Student loan consolidation takes all your different federal student loans and turns them into one loan. It's the only form of debt consolidation we recommend—with caution.
If you’ve got multiple federal loans, consolidating can help you focus on one monthly payment. It can also trade any variable interest rates for fixed (which is super nice!). But warning: Consolidating usually extends the length of your loan, and it won’t give you a lower overall interest rate (just the average of your current rates). So, if you do choose to consolidate your federal student loans, you’ll need to pay more than the minimum payment to keep from spending a ton more in interest over time.
Student Loan Refinancing
So, like we said before, you can’t defer or forbear private student loans (at least not the traditional way through the government). But refinancing is one way to help you get on top of your private loans.
Student loan refinancing is done through a private lender. They pay off your old student loans and give you a new loan with new terms. By refinancing for a lower rate, you’ll pay less interest on your loan every month, save money, and use those savings to get your debt down to zero quicker.
But you should only refinance your student loans if:
- It doesn’t cost you anything to refinance.
- You can get a lower overall interest rate.
- You can get a fixed rate instead of a variable rate.
- You don’t sign up for a longer repayment period.
- You won’t lose motivation to crush your debt fast!
If it doesn’t check off all those boxes, it’s a no-go. And you’ll need a trustworthy lender (one who won’t try to get you into more debt or charge you to refinance).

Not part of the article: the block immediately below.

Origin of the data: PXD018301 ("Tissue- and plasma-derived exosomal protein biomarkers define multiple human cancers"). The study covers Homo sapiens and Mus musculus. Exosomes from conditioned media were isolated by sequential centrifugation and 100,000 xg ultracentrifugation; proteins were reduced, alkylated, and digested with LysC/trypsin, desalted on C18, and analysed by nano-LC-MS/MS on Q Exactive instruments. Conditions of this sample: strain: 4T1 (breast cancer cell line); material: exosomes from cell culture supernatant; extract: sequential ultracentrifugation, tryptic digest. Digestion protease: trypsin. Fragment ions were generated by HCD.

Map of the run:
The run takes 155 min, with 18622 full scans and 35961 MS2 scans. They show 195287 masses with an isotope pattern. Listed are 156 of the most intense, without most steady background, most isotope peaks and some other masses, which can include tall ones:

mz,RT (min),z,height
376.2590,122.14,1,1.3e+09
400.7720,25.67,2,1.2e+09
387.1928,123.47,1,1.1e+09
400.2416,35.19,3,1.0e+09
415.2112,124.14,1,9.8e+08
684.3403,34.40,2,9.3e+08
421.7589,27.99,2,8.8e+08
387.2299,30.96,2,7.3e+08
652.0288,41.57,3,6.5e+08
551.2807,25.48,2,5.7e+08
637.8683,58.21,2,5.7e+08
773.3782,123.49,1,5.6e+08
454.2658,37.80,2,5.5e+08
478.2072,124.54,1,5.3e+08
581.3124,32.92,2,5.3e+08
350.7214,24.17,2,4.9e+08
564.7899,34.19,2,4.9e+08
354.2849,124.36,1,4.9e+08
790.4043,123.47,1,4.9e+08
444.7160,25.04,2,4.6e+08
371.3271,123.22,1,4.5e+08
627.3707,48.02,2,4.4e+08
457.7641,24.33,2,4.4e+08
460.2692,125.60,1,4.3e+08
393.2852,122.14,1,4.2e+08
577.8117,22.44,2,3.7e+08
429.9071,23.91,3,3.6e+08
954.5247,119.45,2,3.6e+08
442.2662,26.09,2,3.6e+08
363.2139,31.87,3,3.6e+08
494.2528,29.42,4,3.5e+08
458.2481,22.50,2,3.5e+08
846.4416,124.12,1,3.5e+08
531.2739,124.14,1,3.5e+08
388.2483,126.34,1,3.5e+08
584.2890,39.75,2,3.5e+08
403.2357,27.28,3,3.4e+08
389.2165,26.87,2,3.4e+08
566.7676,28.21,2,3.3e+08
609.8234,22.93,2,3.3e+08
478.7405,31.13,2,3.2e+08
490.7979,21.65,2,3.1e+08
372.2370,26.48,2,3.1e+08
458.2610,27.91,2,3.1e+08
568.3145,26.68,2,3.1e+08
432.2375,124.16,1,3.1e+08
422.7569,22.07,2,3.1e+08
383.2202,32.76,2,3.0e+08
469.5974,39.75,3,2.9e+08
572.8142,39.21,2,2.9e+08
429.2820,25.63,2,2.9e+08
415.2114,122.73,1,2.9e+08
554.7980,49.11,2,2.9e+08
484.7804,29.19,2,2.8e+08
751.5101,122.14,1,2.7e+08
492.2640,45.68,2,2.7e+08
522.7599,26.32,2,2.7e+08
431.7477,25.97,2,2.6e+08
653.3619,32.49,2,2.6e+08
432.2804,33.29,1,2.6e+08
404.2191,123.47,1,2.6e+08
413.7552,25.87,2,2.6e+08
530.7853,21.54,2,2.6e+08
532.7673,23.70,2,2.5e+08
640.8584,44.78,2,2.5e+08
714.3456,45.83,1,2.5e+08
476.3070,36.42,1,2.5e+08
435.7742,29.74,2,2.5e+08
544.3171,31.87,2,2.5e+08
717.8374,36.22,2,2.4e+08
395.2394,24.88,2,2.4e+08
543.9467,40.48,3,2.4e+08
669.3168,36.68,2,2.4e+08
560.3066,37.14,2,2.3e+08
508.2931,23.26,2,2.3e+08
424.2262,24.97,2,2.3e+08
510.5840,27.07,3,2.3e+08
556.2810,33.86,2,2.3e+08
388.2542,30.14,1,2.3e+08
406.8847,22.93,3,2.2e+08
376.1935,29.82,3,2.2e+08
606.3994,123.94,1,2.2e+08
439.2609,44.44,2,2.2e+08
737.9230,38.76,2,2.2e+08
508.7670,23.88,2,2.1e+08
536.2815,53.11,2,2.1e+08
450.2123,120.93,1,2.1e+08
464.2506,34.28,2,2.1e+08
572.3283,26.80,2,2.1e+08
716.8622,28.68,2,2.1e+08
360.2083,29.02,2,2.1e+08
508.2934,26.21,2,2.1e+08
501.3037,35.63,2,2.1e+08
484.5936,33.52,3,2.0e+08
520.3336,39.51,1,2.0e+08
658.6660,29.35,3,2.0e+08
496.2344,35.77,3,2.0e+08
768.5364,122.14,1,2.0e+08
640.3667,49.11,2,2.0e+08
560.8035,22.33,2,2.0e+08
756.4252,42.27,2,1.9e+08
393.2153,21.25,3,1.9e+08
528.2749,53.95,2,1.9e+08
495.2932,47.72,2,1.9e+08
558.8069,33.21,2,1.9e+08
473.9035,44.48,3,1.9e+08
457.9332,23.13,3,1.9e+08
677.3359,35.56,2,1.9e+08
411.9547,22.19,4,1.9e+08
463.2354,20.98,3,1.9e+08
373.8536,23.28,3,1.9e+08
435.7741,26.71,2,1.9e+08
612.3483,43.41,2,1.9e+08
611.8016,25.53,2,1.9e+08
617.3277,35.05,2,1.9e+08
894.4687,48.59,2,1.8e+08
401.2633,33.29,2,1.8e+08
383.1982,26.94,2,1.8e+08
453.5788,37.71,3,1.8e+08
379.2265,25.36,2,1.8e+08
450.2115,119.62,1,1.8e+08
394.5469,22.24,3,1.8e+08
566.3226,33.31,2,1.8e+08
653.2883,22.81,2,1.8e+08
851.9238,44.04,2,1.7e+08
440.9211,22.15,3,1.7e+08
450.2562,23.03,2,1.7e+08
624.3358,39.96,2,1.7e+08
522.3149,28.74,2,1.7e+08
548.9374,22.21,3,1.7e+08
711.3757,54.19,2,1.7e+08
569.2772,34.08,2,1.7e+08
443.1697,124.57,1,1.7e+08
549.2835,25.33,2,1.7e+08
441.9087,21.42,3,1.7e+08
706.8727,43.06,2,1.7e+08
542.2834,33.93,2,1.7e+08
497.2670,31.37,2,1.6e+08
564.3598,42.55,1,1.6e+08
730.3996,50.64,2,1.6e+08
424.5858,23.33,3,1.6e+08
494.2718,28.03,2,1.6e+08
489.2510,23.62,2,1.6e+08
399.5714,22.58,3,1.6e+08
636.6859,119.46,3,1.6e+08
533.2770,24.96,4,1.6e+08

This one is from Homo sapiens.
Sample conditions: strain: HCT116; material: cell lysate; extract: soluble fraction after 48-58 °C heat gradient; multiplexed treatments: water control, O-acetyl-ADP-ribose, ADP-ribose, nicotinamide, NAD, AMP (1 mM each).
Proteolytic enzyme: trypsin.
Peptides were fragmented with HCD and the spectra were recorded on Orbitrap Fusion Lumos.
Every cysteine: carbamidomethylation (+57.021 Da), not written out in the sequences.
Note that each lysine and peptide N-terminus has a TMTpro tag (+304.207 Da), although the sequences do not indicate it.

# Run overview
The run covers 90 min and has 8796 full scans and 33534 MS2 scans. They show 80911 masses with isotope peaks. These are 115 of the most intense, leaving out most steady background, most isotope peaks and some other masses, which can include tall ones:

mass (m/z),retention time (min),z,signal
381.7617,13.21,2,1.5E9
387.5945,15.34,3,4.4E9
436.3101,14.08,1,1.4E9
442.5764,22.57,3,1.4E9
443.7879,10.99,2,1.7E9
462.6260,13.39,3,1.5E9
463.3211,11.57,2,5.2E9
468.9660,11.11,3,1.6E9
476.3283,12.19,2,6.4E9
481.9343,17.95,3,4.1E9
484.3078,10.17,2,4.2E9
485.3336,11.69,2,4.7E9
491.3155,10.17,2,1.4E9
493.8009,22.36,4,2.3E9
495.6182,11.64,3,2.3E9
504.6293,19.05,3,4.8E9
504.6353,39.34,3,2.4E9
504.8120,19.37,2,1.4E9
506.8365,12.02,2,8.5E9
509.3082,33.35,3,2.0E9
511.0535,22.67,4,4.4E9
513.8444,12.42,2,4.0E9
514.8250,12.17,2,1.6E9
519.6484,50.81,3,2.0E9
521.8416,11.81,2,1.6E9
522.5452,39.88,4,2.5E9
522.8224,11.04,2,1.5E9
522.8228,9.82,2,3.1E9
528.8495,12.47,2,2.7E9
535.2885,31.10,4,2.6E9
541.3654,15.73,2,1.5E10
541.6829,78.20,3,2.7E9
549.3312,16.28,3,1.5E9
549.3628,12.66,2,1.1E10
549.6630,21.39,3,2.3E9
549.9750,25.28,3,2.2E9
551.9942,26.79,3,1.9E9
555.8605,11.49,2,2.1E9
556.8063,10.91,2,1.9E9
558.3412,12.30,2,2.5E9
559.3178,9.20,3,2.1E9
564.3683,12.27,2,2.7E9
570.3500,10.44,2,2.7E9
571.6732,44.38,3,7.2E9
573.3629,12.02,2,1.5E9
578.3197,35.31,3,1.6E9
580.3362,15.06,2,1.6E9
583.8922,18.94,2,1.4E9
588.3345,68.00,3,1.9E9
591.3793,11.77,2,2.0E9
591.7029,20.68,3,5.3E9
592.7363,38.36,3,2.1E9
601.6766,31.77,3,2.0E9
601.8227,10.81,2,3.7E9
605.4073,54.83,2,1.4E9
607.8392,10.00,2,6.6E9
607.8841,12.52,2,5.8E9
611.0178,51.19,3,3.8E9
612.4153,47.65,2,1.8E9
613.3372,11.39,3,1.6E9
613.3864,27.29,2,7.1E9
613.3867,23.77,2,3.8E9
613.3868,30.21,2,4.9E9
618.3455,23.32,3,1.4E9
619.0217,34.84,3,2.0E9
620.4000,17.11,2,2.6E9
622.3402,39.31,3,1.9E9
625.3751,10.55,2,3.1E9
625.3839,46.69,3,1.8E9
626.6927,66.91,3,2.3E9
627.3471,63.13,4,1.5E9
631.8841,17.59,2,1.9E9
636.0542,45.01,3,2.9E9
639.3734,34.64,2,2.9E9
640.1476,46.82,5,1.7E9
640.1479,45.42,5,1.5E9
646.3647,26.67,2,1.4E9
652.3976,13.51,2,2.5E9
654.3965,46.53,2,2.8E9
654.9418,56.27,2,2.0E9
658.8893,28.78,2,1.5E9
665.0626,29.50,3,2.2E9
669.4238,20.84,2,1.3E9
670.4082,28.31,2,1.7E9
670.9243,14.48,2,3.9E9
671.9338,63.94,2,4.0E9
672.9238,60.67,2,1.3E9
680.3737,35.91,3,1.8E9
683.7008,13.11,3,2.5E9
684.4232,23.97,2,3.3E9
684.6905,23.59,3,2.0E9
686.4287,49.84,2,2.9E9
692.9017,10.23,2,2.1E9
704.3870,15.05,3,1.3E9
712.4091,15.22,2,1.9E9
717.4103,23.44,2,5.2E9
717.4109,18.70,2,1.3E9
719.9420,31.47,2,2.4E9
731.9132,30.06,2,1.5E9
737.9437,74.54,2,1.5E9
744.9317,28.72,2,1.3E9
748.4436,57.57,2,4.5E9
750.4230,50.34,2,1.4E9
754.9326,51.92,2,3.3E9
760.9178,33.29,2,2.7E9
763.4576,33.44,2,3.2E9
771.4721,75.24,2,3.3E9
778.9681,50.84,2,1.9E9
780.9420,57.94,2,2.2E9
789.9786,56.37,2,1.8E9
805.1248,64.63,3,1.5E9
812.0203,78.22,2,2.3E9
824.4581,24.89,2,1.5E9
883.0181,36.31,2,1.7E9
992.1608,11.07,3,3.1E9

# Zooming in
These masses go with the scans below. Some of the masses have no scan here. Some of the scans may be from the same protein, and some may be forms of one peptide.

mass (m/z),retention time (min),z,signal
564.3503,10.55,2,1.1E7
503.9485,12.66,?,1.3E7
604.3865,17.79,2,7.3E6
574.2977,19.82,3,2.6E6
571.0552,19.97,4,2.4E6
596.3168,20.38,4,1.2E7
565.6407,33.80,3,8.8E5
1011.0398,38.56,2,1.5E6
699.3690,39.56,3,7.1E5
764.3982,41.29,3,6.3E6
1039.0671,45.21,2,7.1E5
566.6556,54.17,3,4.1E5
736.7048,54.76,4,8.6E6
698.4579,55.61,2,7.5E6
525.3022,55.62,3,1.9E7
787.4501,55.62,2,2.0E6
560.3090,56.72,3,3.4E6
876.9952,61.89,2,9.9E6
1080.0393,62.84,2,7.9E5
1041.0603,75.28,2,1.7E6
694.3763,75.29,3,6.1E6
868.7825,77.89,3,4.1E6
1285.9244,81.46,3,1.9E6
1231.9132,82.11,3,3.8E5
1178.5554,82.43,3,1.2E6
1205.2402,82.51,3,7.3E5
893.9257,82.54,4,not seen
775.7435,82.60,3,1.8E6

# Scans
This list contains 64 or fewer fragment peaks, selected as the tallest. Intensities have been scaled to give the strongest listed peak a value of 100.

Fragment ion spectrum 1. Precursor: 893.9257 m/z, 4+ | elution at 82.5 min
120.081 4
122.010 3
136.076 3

Income-Driven Repayment Plan
There’s also something called an income-driven repayment plan. If you qualify, the monthly payment on just one eligible federal student loan is adjusted based on your income, and whatever you don’t pay off after 20 years might be forgiven. Might. But be careful—those loan forgiveness rules change up quicker than you can say “regret.” Also, paying on a loan that long means you’re actually spending thousands more than what you borrowed in the first place. Why? Because the interest rates are stupid high. And let’s be honest: 20 years is just too freaking long to be in debt.
Listen. We know student loans—and any debt for that matter—can start to feel like a weight that’s squeezing the very life out of you. And a break from payments might seem like a temporary quick fix. But instead of trying to delay the problem, get mad at it! Get mad enough to pay off all your debt as quickly as you can, so you don’t feel weighed down anymore. Make freedom from debt your reality.
It is possible. And you can do it!
If you're ready to actually do something about your student loan debt, check out our Guide to Getting Rid of Your Student Loans. Find out what you need to know about relief options, forgiveness and how to pay off your loans fast!